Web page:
Hands that Bless - Part 2
As we head closer to Mother's Day, of all the "pictures" I remember of my mother, it's her hands that stand out to me. In the picture below, they're beautiful and healthy...
But by the time I was ten, my mother's hands were bent and twisted with rheumatoid arthritis. The world wouldn't have thought them beautiful. But they were to beautiful to me and to my brothers. They became, in fact, a symbol of her love for us over the years.
Because of the pain in those twisted joints, my mother could not grab your hand. She never took your hand and shook it. When she took it, she touched it gently, squeezing just a part of it. Holding on to you softly. Then releasing you from her touch.
That's how she held on to each of us boys. Tenderly. Softly. With real affection and warmth.
Yet loosely. The day Jeff (my twin brother) and I turned sixteen, she took us to get our driver's licenses. We passed the written and drivers test. Got our license, and thirty minutes later, she let us drive our old Volkswagen twelve hundred miles fromPhoenix to Indianapolis to see our Aunt and Uncle. She wanted to go with us, but her hands and knees her way too much to be scrunched in a small car for that long.
Every time I look back, I marvel at the loose hold she had on our lives.
She held everything loosely. Cups. Silverware. Pencils. She even held the days loosely, never knowing whether it would be a good day or a bad one, taking what came and taking it with grace. If her gentle touch helped us to grow up, it also provided a strong incentive to do what was right. Because her hands hurt so much, my mother was never able to spank us, but beneath her tender ways there lay an underlying firmness when we went beyond the lines. Worse than a spanking was her way of placing her hand on our, always softly, and speaking to us of her concern for our behavior, always gently as well.
When she looked up at you and help your hand, you might as well have been in the grip of a lumberjack. You couldn't pull away. It would hurt her hands too much if you did. And she's cry from the pain. So you sat there. And you listened. And little by little, the warmth of her heart melted the anger and defiance in yours.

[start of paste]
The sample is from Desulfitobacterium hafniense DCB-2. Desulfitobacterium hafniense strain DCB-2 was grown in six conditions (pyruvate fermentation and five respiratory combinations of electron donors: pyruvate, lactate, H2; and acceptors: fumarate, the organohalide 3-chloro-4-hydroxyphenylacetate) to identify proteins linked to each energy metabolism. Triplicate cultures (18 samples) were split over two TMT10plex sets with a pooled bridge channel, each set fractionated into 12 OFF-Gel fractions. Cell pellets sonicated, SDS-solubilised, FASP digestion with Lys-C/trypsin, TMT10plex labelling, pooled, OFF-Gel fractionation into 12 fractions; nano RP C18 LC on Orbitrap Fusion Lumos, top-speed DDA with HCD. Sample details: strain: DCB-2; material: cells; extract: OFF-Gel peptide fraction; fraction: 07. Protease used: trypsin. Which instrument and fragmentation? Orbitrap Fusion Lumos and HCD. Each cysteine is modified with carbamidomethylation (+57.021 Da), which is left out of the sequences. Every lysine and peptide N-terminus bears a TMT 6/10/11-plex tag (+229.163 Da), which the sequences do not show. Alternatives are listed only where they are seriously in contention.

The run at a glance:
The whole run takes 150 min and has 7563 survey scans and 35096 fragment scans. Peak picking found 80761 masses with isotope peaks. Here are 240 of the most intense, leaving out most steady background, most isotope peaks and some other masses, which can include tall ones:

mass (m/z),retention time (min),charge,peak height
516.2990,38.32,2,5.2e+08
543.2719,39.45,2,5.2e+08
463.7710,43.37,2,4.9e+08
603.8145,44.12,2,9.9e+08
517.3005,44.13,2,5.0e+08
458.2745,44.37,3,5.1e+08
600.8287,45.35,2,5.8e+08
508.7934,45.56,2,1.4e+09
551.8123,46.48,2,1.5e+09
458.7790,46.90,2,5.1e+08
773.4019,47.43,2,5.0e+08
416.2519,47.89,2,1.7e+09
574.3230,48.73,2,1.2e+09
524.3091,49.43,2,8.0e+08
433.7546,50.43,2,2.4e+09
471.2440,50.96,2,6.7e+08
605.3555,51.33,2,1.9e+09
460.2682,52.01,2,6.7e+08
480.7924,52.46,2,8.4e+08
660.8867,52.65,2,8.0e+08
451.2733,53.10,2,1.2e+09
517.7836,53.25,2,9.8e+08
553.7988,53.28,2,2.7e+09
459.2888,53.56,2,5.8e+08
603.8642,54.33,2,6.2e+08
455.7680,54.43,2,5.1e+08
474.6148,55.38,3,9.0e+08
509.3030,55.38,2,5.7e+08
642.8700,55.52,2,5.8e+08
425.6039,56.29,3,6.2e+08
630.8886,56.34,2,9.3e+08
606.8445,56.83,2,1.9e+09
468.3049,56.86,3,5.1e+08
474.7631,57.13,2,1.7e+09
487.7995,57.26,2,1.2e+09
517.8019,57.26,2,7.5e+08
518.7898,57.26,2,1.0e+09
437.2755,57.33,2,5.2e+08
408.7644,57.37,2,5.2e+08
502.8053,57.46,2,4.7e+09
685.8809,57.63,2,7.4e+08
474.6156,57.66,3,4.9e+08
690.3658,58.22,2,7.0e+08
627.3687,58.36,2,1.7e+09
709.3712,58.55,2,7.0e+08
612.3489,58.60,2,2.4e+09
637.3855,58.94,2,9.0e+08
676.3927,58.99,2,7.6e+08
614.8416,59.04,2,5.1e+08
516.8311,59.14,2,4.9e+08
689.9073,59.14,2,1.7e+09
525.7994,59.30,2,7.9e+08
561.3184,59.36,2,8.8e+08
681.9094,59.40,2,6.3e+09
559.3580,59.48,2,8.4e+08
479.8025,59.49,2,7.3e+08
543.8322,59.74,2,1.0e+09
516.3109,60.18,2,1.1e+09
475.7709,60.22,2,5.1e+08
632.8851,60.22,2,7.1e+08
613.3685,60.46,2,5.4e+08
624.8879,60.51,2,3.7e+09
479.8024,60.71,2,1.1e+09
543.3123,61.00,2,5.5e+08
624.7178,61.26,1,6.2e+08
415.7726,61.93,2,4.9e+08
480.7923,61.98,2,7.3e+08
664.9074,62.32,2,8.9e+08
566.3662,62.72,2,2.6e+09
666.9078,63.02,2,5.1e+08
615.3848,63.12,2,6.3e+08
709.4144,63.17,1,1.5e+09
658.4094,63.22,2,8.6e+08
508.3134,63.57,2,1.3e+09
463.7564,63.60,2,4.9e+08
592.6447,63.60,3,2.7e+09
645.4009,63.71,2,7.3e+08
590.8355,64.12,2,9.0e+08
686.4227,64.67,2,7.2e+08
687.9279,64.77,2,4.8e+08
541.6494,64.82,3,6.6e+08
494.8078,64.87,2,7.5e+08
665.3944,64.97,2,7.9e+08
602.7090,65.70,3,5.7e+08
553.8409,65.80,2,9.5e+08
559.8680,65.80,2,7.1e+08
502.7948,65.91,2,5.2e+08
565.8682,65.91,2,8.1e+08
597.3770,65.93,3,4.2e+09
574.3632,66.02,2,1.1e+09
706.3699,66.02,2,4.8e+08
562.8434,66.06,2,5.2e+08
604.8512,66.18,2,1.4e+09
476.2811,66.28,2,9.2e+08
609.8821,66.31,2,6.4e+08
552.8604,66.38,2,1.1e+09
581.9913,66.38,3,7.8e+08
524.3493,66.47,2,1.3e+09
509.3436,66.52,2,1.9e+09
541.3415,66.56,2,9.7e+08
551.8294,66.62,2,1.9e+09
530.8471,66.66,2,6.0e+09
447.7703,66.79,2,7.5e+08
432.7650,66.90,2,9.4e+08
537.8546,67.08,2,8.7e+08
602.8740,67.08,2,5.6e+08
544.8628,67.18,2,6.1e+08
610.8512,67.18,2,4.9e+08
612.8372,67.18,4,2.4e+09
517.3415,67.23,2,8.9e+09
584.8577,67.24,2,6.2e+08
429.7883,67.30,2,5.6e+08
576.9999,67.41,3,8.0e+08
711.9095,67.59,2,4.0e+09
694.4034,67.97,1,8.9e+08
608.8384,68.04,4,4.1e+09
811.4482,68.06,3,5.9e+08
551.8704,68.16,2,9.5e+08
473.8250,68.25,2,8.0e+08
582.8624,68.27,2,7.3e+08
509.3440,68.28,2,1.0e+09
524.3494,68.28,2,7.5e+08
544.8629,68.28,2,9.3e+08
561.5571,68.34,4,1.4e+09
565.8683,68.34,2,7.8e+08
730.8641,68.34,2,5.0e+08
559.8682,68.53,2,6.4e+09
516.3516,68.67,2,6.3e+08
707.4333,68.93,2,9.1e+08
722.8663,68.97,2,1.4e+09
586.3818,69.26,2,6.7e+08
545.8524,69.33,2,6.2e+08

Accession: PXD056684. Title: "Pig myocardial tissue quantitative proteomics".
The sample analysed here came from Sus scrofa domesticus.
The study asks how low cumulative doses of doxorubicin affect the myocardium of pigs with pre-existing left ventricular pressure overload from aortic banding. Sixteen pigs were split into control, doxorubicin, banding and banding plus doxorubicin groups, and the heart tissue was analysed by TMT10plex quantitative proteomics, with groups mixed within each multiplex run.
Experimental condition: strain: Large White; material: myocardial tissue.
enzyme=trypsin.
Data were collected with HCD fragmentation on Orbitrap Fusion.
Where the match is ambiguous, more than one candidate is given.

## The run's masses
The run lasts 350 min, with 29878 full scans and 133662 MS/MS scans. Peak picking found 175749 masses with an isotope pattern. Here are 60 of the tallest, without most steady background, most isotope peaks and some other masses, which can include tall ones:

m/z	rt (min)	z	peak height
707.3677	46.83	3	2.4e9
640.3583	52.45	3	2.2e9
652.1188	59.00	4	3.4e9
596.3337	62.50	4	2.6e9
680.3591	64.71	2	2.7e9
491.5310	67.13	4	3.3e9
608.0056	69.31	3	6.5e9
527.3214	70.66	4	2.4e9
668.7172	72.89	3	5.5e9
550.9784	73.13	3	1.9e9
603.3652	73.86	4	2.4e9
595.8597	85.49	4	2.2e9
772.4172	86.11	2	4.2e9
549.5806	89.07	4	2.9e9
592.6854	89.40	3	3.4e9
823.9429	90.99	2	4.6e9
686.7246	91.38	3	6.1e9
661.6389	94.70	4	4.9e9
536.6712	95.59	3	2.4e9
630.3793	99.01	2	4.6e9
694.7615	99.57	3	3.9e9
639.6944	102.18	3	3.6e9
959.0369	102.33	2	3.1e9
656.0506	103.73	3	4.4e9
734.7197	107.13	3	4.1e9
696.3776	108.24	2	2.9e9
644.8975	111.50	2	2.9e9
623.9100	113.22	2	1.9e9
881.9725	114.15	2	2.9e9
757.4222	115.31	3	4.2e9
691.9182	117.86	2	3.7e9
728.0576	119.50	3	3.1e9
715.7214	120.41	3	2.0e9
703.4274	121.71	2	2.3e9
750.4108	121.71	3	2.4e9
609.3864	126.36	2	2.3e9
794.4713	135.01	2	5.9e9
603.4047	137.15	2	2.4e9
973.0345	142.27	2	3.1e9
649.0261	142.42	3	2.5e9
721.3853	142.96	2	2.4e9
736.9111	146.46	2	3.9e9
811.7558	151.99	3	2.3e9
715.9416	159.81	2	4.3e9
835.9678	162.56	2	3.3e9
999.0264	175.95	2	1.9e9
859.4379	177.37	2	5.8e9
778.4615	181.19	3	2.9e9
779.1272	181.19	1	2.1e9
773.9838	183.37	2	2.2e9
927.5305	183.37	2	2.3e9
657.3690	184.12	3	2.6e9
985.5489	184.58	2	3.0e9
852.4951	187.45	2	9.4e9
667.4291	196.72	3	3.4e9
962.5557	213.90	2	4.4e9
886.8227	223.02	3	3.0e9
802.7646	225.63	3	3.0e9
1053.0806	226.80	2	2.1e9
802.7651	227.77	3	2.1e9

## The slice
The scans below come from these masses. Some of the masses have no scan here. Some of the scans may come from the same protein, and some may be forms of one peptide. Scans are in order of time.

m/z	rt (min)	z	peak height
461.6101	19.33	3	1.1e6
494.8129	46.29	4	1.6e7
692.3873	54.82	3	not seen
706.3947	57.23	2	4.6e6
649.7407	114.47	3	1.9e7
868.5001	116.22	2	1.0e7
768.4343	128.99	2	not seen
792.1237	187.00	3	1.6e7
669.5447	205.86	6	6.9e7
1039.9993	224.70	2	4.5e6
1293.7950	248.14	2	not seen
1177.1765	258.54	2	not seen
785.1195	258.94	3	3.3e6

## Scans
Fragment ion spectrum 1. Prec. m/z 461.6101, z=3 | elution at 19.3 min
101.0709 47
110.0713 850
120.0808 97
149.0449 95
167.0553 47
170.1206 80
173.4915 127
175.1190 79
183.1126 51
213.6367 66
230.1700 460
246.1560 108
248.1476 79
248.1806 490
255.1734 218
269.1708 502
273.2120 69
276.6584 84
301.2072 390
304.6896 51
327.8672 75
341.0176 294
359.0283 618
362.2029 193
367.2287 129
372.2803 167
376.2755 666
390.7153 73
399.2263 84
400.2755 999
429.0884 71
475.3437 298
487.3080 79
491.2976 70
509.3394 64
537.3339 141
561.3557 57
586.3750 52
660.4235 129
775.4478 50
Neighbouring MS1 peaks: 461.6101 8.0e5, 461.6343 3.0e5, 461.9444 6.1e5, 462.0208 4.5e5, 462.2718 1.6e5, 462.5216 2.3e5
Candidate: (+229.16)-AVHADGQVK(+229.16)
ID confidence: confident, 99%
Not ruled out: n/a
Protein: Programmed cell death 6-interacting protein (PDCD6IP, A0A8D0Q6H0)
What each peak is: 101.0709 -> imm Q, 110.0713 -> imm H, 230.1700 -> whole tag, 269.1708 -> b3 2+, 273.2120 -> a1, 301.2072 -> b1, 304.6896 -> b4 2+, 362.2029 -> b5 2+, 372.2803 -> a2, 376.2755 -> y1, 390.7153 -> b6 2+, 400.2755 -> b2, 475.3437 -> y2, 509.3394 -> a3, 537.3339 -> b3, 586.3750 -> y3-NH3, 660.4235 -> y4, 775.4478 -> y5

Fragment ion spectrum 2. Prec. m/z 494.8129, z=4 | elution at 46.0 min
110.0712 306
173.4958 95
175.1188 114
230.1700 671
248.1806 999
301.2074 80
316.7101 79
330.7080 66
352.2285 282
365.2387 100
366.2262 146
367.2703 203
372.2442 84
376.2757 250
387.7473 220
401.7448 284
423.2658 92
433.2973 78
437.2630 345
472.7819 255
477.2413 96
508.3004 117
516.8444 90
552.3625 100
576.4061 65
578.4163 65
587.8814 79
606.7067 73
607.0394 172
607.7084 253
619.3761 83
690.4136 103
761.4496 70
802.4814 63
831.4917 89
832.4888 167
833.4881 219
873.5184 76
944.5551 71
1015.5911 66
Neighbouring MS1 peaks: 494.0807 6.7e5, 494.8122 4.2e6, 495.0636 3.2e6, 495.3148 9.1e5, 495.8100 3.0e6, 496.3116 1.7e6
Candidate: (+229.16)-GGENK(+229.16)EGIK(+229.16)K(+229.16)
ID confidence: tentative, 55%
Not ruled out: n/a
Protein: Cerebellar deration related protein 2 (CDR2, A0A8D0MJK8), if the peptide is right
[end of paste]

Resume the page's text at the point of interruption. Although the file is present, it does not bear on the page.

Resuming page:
Whatever I lost in a dad when he bailed out when I was two months old, God gave back to me, and overflowing, in a mom. She was the compensating grace in my life.
She was like Job in many ways. She hadn't deserved the divorce or the disease. Yet she refused to complain, much less to curse God. In spite of the pain, she carried on with love, with purpose, with dignity. She never gave up, never turned despondent.
Her hands couldn't iron my slacks or sew buttons on my shirts or tie my ties. She couldn't do much with her hands. Yet with them she taught me everything - a picture at a time, a blessing at a time.
At this Mother's Day season, what pictures of your mothers hands (or the memory of a picture) do you carry?
Perhaps you see them folding a damp washcloth and laying it gently on your fevered forehead or clapping for you when you scored that goal. Perhaps you see her hands typing that term paper for you late at night, or waving to you at graduation, or praying for you during that time of deepest hurt.
That's what taking the time to BLESS YOUR MOTHER is all about this Mother's Day.
Absolutely, get her a card or flowers. I've done that for almost 18 years running now - since my mother's gone to heaven. I've taken flowers to her grave every year. But when she was alive, like my good friend, Darrell Heringer taught me to tell our girls, "You teach them that EVERY DAY is Mother's Day as far as their mom is concerned! And sure enough, even though both our girls are grown, our precious daughters are giving their mother flowers this year - a bouquet make out of fruit!
(And I hope Cindy doesn't read this until after Mother's Day!).
But take time to do TWO THINGS...
1) Look back at the pictures you carry of your mother. No mother is perfect. There will be those pictures when perhaps she was tired or angry or hurt or insensitive. But look at the snapshots, Polaroids, pictures. The many ways in which a mother's hands - in which YOUR MOTHER'S HANDS - served and comforted and taught and disciplined and protected and were closed in prayer for you.
2) WRITE HER A BLESSING along with the flowers, card or gift. I CAN'T ENCOURAGE YOU ENOUGH if your Mom is living to put yours words down for her. That's what we're calling parents to do with their children at www.TheBlessing.com And if you'll go there, and take the Blessing Challenge, you'll find out specifics (as well as examples) on how to write out a Blessing if you haven't done it before.
What you write to Bless your Mom doesn't have to be long or "brilliant" (like your sister the writer would have written). It doesn't have to be "clever" or "funny" (like your brother would have penned). It's your heart. Your Mom. YOUR PICTURES. But know that God's word says, "Death and Life are in the power of the tongue." Proverbs 18:21. It starts with Death as a warning. Your words - spoken AND written can subtract (Death). But they can also marvelously add LIFE to your Mom's life this Mother's Day.
So as you look back at the pictures of Blessing your Mom left you... remember one more thing. Each day, YOU'RE leaving behind pictures of Blessing as well for your children, spouse and friends...